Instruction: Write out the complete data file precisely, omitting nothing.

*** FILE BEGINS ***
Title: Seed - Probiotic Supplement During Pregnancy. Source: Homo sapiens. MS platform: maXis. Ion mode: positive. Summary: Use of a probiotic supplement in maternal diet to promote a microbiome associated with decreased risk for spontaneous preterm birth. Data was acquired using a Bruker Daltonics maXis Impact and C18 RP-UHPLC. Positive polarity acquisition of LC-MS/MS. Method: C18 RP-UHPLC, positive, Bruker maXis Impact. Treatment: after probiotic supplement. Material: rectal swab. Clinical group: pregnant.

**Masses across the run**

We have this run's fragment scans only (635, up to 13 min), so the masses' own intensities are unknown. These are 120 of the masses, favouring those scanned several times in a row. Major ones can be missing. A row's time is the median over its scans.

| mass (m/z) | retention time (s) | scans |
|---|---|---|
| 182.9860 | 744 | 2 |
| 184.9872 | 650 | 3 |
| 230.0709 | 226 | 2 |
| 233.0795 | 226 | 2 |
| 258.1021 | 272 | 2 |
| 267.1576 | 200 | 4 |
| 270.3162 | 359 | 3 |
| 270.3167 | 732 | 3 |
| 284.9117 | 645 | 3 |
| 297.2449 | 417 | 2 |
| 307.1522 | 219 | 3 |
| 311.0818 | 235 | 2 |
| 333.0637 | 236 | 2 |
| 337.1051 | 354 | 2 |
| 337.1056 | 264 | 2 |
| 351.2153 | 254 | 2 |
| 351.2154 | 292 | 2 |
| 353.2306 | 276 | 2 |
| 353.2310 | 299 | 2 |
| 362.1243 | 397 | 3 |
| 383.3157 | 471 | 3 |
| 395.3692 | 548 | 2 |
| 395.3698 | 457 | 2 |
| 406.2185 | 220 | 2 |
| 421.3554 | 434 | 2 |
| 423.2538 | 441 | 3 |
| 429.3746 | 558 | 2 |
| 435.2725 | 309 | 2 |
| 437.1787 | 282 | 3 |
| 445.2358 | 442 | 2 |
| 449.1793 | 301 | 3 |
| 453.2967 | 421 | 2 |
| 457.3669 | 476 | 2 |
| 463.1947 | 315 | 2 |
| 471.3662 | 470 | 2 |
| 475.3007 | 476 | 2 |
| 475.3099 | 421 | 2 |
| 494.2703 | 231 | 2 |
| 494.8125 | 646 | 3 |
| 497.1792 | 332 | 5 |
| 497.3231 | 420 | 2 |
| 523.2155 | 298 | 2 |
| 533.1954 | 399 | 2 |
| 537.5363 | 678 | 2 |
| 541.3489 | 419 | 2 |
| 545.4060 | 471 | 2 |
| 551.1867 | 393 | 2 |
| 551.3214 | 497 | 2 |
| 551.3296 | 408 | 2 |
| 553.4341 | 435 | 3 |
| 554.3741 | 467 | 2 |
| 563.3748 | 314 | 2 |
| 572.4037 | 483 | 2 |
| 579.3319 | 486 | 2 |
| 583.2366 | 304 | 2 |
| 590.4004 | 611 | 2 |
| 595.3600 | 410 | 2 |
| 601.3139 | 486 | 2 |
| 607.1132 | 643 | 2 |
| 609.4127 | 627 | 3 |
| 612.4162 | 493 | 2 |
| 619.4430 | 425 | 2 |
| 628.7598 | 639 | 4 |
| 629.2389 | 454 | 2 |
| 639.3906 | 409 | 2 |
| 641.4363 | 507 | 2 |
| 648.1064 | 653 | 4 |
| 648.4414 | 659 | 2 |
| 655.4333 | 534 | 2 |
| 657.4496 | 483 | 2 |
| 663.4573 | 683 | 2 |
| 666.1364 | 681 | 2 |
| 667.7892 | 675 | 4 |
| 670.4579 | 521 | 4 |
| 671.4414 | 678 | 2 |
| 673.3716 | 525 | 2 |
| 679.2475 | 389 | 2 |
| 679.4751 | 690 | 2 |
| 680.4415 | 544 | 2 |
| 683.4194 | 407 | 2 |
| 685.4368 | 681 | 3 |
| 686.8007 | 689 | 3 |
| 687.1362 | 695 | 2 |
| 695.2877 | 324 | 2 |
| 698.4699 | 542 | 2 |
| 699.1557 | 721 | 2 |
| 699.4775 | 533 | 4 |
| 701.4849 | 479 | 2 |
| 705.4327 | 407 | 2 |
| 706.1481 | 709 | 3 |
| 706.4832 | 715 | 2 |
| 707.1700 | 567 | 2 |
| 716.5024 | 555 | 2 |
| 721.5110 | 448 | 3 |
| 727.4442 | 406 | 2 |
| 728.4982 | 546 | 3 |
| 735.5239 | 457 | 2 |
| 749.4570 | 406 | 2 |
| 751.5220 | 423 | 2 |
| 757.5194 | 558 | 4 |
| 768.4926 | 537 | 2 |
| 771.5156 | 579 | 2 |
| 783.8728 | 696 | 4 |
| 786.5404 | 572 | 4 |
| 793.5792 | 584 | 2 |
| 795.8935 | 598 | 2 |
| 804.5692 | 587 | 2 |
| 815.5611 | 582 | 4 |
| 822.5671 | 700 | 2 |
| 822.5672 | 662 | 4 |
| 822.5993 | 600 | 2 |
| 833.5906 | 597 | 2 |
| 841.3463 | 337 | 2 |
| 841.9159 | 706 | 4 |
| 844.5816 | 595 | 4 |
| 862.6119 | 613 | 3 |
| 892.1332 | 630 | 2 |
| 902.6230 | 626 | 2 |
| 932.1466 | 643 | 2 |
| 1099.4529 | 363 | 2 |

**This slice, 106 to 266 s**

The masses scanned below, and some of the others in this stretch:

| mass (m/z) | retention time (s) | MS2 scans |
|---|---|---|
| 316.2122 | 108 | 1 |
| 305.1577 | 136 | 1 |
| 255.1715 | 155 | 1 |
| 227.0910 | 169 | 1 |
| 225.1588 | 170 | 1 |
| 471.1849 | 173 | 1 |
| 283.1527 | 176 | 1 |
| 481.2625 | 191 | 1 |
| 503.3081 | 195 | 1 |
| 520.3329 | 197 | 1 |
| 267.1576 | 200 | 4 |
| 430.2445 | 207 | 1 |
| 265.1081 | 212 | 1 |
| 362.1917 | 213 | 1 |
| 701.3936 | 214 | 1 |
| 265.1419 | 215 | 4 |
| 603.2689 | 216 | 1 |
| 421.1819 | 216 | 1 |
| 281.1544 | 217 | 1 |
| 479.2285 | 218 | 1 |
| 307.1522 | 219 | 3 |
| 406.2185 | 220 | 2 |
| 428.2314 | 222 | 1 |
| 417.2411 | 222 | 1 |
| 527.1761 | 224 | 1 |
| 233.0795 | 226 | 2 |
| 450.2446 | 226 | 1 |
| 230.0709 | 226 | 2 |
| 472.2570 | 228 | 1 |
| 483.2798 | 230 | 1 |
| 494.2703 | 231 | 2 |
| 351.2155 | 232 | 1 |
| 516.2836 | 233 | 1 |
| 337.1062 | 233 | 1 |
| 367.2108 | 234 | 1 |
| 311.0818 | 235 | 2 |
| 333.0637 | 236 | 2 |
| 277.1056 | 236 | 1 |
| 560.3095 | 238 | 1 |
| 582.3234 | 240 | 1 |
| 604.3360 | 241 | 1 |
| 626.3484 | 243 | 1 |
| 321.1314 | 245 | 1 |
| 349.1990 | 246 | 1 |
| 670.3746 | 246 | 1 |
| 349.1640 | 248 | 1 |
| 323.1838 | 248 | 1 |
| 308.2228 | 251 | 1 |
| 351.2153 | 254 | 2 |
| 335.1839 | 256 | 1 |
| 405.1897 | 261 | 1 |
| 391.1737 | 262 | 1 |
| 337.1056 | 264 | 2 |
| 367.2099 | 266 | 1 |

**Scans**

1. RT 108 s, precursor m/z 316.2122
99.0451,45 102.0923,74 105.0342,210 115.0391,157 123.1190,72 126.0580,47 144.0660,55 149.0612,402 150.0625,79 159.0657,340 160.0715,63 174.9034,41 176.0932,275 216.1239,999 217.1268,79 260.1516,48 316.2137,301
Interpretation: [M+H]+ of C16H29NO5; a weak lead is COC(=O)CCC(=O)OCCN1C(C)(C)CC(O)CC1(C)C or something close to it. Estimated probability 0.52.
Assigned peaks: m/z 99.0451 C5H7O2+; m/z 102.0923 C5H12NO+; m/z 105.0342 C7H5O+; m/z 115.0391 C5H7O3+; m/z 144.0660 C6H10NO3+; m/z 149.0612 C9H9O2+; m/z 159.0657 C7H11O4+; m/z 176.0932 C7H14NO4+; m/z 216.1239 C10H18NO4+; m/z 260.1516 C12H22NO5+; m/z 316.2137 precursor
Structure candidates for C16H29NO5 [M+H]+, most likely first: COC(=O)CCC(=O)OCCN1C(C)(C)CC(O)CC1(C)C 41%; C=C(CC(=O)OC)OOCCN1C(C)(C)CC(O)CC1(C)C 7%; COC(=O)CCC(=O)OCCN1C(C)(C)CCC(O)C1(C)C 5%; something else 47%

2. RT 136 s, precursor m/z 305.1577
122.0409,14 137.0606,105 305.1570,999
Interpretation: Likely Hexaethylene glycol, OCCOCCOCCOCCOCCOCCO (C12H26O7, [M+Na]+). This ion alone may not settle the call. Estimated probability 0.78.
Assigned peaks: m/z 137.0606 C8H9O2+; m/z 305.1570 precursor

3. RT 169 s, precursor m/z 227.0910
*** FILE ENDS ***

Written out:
Title: Seed - Probiotic Supplement During Pregnancy. Source: Homo sapiens. MS platform: maXis. Ion mode: positive. Summary: Use of a probiotic supplement in maternal diet to promote a microbiome associated with decreased risk for spontaneous preterm birth. Data was acquired using a Bruker Daltonics maXis Impact and C18 RP-UHPLC. Positive polarity acquisition of LC-MS/MS. Method: C18 RP-UHPLC, positive, Bruker maXis Impact. Treatment: after probiotic supplement. Material: rectal swab. Clinical group: pregnant.

**Masses across the run**

We have this run's fragment scans only (635, up to 13 min), so the masses' own intensities are unknown. These are 120 of the masses, favouring those scanned several times in a row. Major ones can be missing. A row's time is the median over its scans.

| mass (m/z) | retention time (s) | scans |
|---|---|---|
| 182.9860 | 744 | 2 |
| 184.9872 | 650 | 3 |
| 230.0709 | 226 | 2 |
| 233.0795 | 226 | 2 |
| 258.1021 | 272 | 2 |
| 267.1576 | 200 | 4 |
| 270.3162 | 359 | 3 |
| 270.3167 | 732 | 3 |
| 284.9117 | 645 | 3 |
| 297.2449 | 417 | 2 |
| 307.1522 | 219 | 3 |
| 311.0818 | 235 | 2 |
| 333.0637 | 236 | 2 |
| 337.1051 | 354 | 2 |
| 337.1056 | 264 | 2 |
| 351.2153 | 254 | 2 |
| 351.2154 | 292 | 2 |
| 353.2306 | 276 | 2 |
| 353.2310 | 299 | 2 |
| 362.1243 | 397 | 3 |
| 383.3157 | 471 | 3 |
| 395.3692 | 548 | 2 |
| 395.3698 | 457 | 2 |
| 406.2185 | 220 | 2 |
| 421.3554 | 434 | 2 |
| 423.2538 | 441 | 3 |
| 429.3746 | 558 | 2 |
| 435.2725 | 309 | 2 |
| 437.1787 | 282 | 3 |
| 445.2358 | 442 | 2 |
| 449.1793 | 301 | 3 |
| 453.2967 | 421 | 2 |
| 457.3669 | 476 | 2 |
| 463.1947 | 315 | 2 |
| 471.3662 | 470 | 2 |
| 475.3007 | 476 | 2 |
| 475.3099 | 421 | 2 |
| 494.2703 | 231 | 2 |
| 494.8125 | 646 | 3 |
| 497.1792 | 332 | 5 |
| 497.3231 | 420 | 2 |
| 523.2155 | 298 | 2 |
| 533.1954 | 399 | 2 |
| 537.5363 | 678 | 2 |
| 541.3489 | 419 | 2 |
| 545.4060 | 471 | 2 |
| 551.1867 | 393 | 2 |
| 551.3214 | 497 | 2 |
| 551.3296 | 408 | 2 |
| 553.4341 | 435 | 3 |
| 554.3741 | 467 | 2 |
| 563.3748 | 314 | 2 |
| 572.4037 | 483 | 2 |
| 579.3319 | 486 | 2 |
| 583.2366 | 304 | 2 |
| 590.4004 | 611 | 2 |
| 595.3600 | 410 | 2 |
| 601.3139 | 486 | 2 |
| 607.1132 | 643 | 2 |
| 609.4127 | 627 | 3 |
| 612.4162 | 493 | 2 |
| 619.4430 | 425 | 2 |
| 628.7598 | 639 | 4 |
| 629.2389 | 454 | 2 |
| 639.3906 | 409 | 2 |
| 641.4363 | 507 | 2 |
| 648.1064 | 653 | 4 |
| 648.4414 | 659 | 2 |
| 655.4333 | 534 | 2 |
| 657.4496 | 483 | 2 |
| 663.4573 | 683 | 2 |
| 666.1364 | 681 | 2 |
| 667.7892 | 675 | 4 |
| 670.4579 | 521 | 4 |
| 671.4414 | 678 | 2 |
| 673.3716 | 525 | 2 |
| 679.2475 | 389 | 2 |
| 679.4751 | 690 | 2 |
| 680.4415 | 544 | 2 |
| 683.4194 | 407 | 2 |
| 685.4368 | 681 | 3 |
| 686.8007 | 689 | 3 |
| 687.1362 | 695 | 2 |
| 695.2877 | 324 | 2 |
| 698.4699 | 542 | 2 |
| 699.1557 | 721 | 2 |
| 699.4775 | 533 | 4 |
| 701.4849 | 479 | 2 |
| 705.4327 | 407 | 2 |
| 706.1481 | 709 | 3 |
| 706.4832 | 715 | 2 |
| 707.1700 | 567 | 2 |
| 716.5024 | 555 | 2 |
| 721.5110 | 448 | 3 |
| 727.4442 | 406 | 2 |
| 728.4982 | 546 | 3 |
| 735.5239 | 457 | 2 |
| 749.4570 | 406 | 2 |
| 751.5220 | 423 | 2 |
| 757.5194 | 558 | 4 |
| 768.4926 | 537 | 2 |
| 771.5156 | 579 | 2 |
| 783.8728 | 696 | 4 |
| 786.5404 | 572 | 4 |
| 793.5792 | 584 | 2 |
| 795.8935 | 598 | 2 |
| 804.5692 | 587 | 2 |
| 815.5611 | 582 | 4 |
| 822.5671 | 700 | 2 |
| 822.5672 | 662 | 4 |
| 822.5993 | 600 | 2 |
| 833.5906 | 597 | 2 |
| 841.3463 | 337 | 2 |
| 841.9159 | 706 | 4 |
| 844.5816 | 595 | 4 |
| 862.6119 | 613 | 3 |
| 892.1332 | 630 | 2 |
| 902.6230 | 626 | 2 |
| 932.1466 | 643 | 2 |
| 1099.4529 | 363 | 2 |

**This slice, 106 to 266 s**

The masses scanned below, and some of the others in this stretch:

| mass (m/z) | retention time (s) | MS2 scans |
|---|---|---|
| 316.2122 | 108 | 1 |
| 305.1577 | 136 | 1 |
| 255.1715 | 155 | 1 |
| 227.0910 | 169 | 1 |
| 225.1588 | 170 | 1 |
| 471.1849 | 173 | 1 |
| 283.1527 | 176 | 1 |
| 481.2625 | 191 | 1 |
| 503.3081 | 195 | 1 |
| 520.3329 | 197 | 1 |
| 267.1576 | 200 | 4 |
| 430.2445 | 207 | 1 |
| 265.1081 | 212 | 1 |
| 362.1917 | 213 | 1 |
| 701.3936 | 214 | 1 |
| 265.1419 | 215 | 4 |
| 603.2689 | 216 | 1 |
| 421.1819 | 216 | 1 |
| 281.1544 | 217 | 1 |
| 479.2285 | 218 | 1 |
| 307.1522 | 219 | 3 |
| 406.2185 | 220 | 2 |
| 428.2314 | 222 | 1 |
| 417.2411 | 222 | 1 |
| 527.1761 | 224 | 1 |
| 233.0795 | 226 | 2 |
| 450.2446 | 226 | 1 |
| 230.0709 | 226 | 2 |
| 472.2570 | 228 | 1 |
| 483.2798 | 230 | 1 |
| 494.2703 | 231 | 2 |
| 351.2155 | 232 | 1 |
| 516.2836 | 233 | 1 |
| 337.1062 | 233 | 1 |
| 367.2108 | 234 | 1 |
| 311.0818 | 235 | 2 |
| 333.0637 | 236 | 2 |
| 277.1056 | 236 | 1 |
| 560.3095 | 238 | 1 |
| 582.3234 | 240 | 1 |
| 604.3360 | 241 | 1 |
| 626.3484 | 243 | 1 |
| 321.1314 | 245 | 1 |
| 349.1990 | 246 | 1 |
| 670.3746 | 246 | 1 |
| 349.1640 | 248 | 1 |
| 323.1838 | 248 | 1 |
| 308.2228 | 251 | 1 |
| 351.2153 | 254 | 2 |
| 335.1839 | 256 | 1 |
| 405.1897 | 261 | 1 |
| 391.1737 | 262 | 1 |
| 337.1056 | 264 | 2 |
| 367.2099 | 266 | 1 |

**Scans**

1. RT 108 s, precursor m/z 316.2122
99.0451,45 102.0923,74 105.0342,210 115.0391,157 123.1190,72 126.0580,47 144.0660,55 149.0612,402 150.0625,79 159.0657,340 160.0715,63 174.9034,41 176.0932,275 216.1239,999 217.1268,79 260.1516,48 316.2137,301
Interpretation: [M+H]+ of C16H29NO5; a weak lead is COC(=O)CCC(=O)OCCN1C(C)(C)CC(O)CC1(C)C or something close to it. Estimated probability 0.52.
Assigned peaks: m/z 99.0451 C5H7O2+; m/z 102.0923 C5H12NO+; m/z 105.0342 C7H5O+; m/z 115.0391 C5H7O3+; m/z 144.0660 C6H10NO3+; m/z 149.0612 C9H9O2+; m/z 159.0657 C7H11O4+; m/z 176.0932 C7H14NO4+; m/z 216.1239 C10H18NO4+; m/z 260.1516 C12H22NO5+; m/z 316.2137 precursor
Structure candidates for C16H29NO5 [M+H]+, most likely first: COC(=O)CCC(=O)OCCN1C(C)(C)CC(O)CC1(C)C 41%; C=C(CC(=O)OC)OOCCN1C(C)(C)CC(O)CC1(C)C 7%; COC(=O)CCC(=O)OCCN1C(C)(C)CCC(O)C1(C)C 5%; something else 47%

2. RT 136 s, precursor m/z 305.1577
122.0409,14 137.0606,105 305.1570,999
Interpretation: Likely Hexaethylene glycol, OCCOCCOCCOCCOCCOCCO (C12H26O7, [M+Na]+). This ion alone may not settle the call. Estimated probability 0.78.
Assigned peaks: m/z 137.0606 C8H9O2+; m/z 305.1570 precursor

3. RT 169 s, precursor m/z 227.0910